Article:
Writing Assessment Case Study
Imagine a hypothetical random large university that is interested in improving the writing skills of its undergraduate students. So, a task force of writing experts is assembled with the goal of examining student writing samples and identify specific areas that need improvement. A rubric is created and hundreds of artifacts are collected from a common course. The assessment process is rigorous and employs all the hallmarks of ‘gold standard’ experimental or quasi-experimental research.
After completing their examination of the student writing samples, the task force publishes several articles and makes several presentations at a variety of conferences. The research methods were flawless, and the task force members were lauded for the quality and ground-breaking conclusions of their research.
At the end of the three-year task force, however, little to no changes in the curriculum have been made, and a further evaluation of the program shows that student writing has seen little to no improvement.
So, what happened? This brief case study illustrates what can happen when there is a lack of clarity about research purposes and goals. I categorize research into two types: empirical research, which is driven by curiosity, and action research, which is more oriented towards pragmatism and improvement.
Empirical Research vs. Action Research
As the figure below shows, the primary distinction is that action research is oriented towards making decisions and implementing change, whereas empirical research is more oriented towards generalizing, understanding, and theory.
Agricultural Research Example
In the book Evaluation Debates, Carol Weiss relates the story of an experience working in an experimental agriculture station. The researchers in this story generally didn’t like working in a farm setting because there were so many variables they could not control. A lab setting was more controlled, and thus reduced the impact of uncontrolled variables, and more adequately met the needs of researchers.
When the researchers communicated their findings to farmers, however, the data was not meaningful because the research didn’t occur in ‘real life.’ This is a case where the researchers intended the findings to be used by people in a practical setting, but the farmers’ needs and points of view weren’t addressed. This would be fine if the goal of the research was purely empirical in nature, but the point of the project was to influence agriculture decisions.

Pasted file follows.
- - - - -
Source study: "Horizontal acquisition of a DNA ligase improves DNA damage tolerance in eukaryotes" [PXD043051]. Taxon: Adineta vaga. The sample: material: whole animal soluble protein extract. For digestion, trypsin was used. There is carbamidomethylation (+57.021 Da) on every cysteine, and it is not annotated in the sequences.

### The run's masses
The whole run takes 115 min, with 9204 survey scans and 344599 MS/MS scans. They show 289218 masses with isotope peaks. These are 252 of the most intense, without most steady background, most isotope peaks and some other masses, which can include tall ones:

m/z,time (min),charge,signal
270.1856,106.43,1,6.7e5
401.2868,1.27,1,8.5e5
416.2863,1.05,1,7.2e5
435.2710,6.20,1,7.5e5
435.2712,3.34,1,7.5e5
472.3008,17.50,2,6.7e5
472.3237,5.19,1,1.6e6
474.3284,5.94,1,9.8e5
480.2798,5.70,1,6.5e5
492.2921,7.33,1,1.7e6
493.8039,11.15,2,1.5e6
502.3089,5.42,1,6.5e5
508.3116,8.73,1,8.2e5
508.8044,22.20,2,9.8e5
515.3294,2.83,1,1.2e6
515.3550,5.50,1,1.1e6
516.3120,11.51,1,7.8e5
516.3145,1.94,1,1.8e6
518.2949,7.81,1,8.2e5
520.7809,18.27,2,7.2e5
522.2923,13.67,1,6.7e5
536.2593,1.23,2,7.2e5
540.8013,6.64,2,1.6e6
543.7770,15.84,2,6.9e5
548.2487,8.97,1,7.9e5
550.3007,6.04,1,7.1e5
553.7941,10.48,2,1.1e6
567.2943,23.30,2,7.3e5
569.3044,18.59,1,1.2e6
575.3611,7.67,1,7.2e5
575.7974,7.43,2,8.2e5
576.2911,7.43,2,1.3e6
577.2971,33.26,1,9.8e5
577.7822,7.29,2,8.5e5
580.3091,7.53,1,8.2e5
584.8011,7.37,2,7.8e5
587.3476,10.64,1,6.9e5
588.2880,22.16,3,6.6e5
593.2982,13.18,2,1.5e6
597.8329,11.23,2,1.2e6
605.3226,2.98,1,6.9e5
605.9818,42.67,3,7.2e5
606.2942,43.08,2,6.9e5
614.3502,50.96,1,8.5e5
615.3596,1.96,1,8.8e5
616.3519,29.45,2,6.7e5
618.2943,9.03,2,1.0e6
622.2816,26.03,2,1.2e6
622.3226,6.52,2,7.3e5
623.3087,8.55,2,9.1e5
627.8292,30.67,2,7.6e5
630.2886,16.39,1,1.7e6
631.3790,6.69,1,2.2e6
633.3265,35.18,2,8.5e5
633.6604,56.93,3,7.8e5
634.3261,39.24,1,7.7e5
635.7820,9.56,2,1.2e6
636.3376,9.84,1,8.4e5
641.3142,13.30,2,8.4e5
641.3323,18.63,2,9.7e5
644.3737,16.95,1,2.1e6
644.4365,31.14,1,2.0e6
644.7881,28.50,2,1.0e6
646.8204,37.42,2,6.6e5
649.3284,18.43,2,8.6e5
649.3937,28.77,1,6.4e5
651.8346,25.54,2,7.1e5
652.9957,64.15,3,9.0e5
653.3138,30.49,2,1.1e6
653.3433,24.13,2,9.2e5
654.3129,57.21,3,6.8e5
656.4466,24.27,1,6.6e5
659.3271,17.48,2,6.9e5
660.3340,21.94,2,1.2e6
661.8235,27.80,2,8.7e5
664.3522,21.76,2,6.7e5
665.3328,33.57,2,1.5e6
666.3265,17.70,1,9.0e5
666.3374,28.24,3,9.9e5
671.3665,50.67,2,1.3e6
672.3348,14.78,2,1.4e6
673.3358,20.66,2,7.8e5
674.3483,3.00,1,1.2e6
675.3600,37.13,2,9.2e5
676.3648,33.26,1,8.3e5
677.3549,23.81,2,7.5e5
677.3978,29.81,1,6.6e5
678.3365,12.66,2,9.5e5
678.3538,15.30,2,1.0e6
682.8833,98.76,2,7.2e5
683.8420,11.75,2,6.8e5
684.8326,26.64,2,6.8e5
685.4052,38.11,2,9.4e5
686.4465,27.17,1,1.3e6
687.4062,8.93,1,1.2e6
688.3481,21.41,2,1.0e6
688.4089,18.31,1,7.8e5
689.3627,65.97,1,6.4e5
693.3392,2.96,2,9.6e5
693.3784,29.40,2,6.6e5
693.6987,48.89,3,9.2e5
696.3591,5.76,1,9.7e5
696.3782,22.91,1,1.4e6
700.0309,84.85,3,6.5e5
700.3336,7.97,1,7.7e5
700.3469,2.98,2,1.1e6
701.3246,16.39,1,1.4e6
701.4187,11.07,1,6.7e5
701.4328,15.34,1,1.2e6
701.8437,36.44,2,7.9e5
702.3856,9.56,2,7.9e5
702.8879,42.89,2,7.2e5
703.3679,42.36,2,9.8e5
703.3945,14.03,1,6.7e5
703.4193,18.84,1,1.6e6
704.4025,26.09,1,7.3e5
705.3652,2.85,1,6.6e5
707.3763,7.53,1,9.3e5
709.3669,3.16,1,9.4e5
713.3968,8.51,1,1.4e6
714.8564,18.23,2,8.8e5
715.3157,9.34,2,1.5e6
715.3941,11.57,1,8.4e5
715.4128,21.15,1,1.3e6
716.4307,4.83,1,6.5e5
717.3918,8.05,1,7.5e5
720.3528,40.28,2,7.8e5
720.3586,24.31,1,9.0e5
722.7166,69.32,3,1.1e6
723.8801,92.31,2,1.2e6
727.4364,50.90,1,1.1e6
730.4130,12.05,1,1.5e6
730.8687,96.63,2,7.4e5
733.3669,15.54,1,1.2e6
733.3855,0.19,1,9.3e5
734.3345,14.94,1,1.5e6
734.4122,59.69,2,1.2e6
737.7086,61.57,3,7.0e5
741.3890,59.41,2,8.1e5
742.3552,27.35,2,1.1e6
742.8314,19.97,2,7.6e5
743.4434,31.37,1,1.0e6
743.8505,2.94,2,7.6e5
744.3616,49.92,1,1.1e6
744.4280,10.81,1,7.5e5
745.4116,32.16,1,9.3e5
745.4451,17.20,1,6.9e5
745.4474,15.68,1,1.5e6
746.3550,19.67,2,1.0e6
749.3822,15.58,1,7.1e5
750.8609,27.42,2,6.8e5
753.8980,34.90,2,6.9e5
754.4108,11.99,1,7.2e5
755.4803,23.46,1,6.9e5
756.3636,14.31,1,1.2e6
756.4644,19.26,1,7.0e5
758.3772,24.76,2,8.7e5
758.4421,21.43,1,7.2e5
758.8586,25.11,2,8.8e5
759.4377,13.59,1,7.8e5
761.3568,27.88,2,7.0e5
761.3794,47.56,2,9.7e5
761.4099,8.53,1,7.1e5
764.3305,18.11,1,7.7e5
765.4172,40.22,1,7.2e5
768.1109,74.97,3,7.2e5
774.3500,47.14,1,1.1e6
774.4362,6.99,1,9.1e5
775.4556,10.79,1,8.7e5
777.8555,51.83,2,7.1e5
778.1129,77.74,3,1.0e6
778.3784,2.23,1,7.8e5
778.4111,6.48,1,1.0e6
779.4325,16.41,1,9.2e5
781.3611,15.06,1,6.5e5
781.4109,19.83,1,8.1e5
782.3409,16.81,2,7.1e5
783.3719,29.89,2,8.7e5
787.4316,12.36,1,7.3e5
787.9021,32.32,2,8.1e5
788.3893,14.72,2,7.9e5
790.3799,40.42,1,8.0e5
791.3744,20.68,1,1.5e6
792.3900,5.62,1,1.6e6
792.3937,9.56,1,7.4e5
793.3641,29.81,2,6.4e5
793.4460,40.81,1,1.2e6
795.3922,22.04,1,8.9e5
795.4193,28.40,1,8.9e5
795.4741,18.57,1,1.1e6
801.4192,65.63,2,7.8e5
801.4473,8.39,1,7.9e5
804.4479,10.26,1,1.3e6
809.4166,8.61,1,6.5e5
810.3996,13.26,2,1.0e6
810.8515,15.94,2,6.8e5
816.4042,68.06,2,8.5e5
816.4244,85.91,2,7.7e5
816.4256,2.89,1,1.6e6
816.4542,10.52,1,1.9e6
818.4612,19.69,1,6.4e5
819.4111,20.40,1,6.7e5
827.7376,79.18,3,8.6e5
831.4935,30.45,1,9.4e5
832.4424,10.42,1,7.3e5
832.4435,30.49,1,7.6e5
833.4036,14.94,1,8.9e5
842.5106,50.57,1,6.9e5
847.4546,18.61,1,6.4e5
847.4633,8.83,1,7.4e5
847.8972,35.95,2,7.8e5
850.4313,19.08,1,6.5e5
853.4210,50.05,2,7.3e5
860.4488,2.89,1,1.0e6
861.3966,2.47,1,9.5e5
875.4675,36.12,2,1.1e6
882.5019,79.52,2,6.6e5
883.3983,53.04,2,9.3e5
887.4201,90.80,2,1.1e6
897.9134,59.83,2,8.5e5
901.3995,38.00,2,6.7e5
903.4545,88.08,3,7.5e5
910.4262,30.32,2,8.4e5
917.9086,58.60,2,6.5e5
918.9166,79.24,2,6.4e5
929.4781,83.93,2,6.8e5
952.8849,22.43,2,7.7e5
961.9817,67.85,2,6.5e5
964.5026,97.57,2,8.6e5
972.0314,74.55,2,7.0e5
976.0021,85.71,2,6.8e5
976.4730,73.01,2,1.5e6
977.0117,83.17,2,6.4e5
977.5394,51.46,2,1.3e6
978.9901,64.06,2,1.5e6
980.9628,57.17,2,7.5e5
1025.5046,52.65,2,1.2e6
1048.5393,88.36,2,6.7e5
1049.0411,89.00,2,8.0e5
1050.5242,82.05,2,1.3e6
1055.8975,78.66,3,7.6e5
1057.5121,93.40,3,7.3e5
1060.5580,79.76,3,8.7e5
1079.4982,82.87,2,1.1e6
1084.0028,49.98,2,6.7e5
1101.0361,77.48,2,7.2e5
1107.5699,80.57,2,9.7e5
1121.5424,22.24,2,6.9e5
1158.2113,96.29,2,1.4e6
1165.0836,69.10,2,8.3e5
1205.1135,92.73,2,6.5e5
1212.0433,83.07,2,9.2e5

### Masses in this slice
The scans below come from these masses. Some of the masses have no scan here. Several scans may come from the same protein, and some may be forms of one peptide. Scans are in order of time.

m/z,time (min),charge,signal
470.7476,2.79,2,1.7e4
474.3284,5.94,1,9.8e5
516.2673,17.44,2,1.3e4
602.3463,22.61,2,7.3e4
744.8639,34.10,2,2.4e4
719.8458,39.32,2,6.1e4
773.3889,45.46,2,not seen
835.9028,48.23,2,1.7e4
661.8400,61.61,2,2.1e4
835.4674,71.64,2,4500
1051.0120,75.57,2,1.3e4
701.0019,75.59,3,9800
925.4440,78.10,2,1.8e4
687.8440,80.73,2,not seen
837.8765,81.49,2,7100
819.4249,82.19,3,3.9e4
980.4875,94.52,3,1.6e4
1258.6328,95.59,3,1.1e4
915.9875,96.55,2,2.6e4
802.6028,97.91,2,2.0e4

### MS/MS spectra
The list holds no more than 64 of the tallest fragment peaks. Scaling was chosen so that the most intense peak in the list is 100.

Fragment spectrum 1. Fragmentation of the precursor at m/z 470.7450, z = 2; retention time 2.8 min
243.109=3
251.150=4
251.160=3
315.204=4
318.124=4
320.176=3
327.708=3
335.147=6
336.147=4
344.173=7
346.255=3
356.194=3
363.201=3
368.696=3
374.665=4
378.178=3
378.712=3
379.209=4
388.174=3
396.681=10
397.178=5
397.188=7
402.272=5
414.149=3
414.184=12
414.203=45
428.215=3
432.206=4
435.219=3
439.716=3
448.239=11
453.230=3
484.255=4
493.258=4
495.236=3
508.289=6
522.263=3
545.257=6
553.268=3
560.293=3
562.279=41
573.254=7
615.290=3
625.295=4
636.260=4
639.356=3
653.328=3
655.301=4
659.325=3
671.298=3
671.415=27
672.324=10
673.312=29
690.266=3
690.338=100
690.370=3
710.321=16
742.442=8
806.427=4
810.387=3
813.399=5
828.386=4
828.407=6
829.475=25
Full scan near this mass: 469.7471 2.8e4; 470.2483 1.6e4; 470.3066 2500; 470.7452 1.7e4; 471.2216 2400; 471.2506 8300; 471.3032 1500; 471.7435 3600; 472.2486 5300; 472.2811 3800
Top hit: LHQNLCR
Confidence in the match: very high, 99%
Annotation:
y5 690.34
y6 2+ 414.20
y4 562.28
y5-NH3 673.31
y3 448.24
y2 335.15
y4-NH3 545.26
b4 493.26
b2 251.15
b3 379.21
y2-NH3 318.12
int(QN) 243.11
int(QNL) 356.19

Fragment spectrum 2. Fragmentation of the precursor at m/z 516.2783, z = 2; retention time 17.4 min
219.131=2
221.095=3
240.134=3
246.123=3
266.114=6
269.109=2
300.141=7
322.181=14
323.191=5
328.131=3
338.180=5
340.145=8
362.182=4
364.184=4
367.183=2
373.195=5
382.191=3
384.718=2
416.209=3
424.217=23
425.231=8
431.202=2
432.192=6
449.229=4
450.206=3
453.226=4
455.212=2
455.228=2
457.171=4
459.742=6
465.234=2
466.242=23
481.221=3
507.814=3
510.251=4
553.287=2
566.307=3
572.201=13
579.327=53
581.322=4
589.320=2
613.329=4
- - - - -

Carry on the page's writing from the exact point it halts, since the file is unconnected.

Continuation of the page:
The Role of Evaluation in Research
Assessment and evaluation are the two most commonly used forms of action research. The main distinction between the two is that assessment is about collecting evidence and measurement, whereas evaluation is driven by making decisions and implementing change. The figure below shows where these two types of research happen.
Returning to the Writing Assessment Case Study
In the writing case study, the task force set up a goal of improving the writing skills of students. They did measure student writing, and even interpreted it in various publications and presentations. Thus, an assessment did occur.
The task force failed, however, in terms of measuring the impact and effectiveness of the program. One cannot assume that a perfectly-designed and rigorous methodology will equate to use. Nor can one assume that just because there is a lot of good data that it will magically translate into practical information via a report or email.
Most people define evaluation criteria (impact, efficiency, use, etc.) in terms that are meaningful to them, not in relation to some objective truth or reality. Additionally, data doesn’t drive. This is because data do not make decisions – people do. Someone or some group of human beings need to make a judgment about the evidence.
Questions to Ask to Ensure Research is Designed for Action
While the task force in this hypothetical case study did a good job of establishing methodological rigor, it neglected several important considerations that are unique to assessment and evaluation research. Some of these include:
- Identifying who is going to use the information.
- Clarifying where discussions about the evidence will be held.
- Identifying who needs to have input on the process.
- Considering whose values are going to be included.
- Identifying who the research is for: the researcher or the practitioner? Or both?
The ultimate value in action research is in whether it is used or not. When evaluating programs, clarifying the research approach in the beginning can lead to an evaluation process that is more efficient in terms of time and resources, more meaningful to the people who make program decisions, and – most importantly – more impactful on the intended beneficiaries of the program.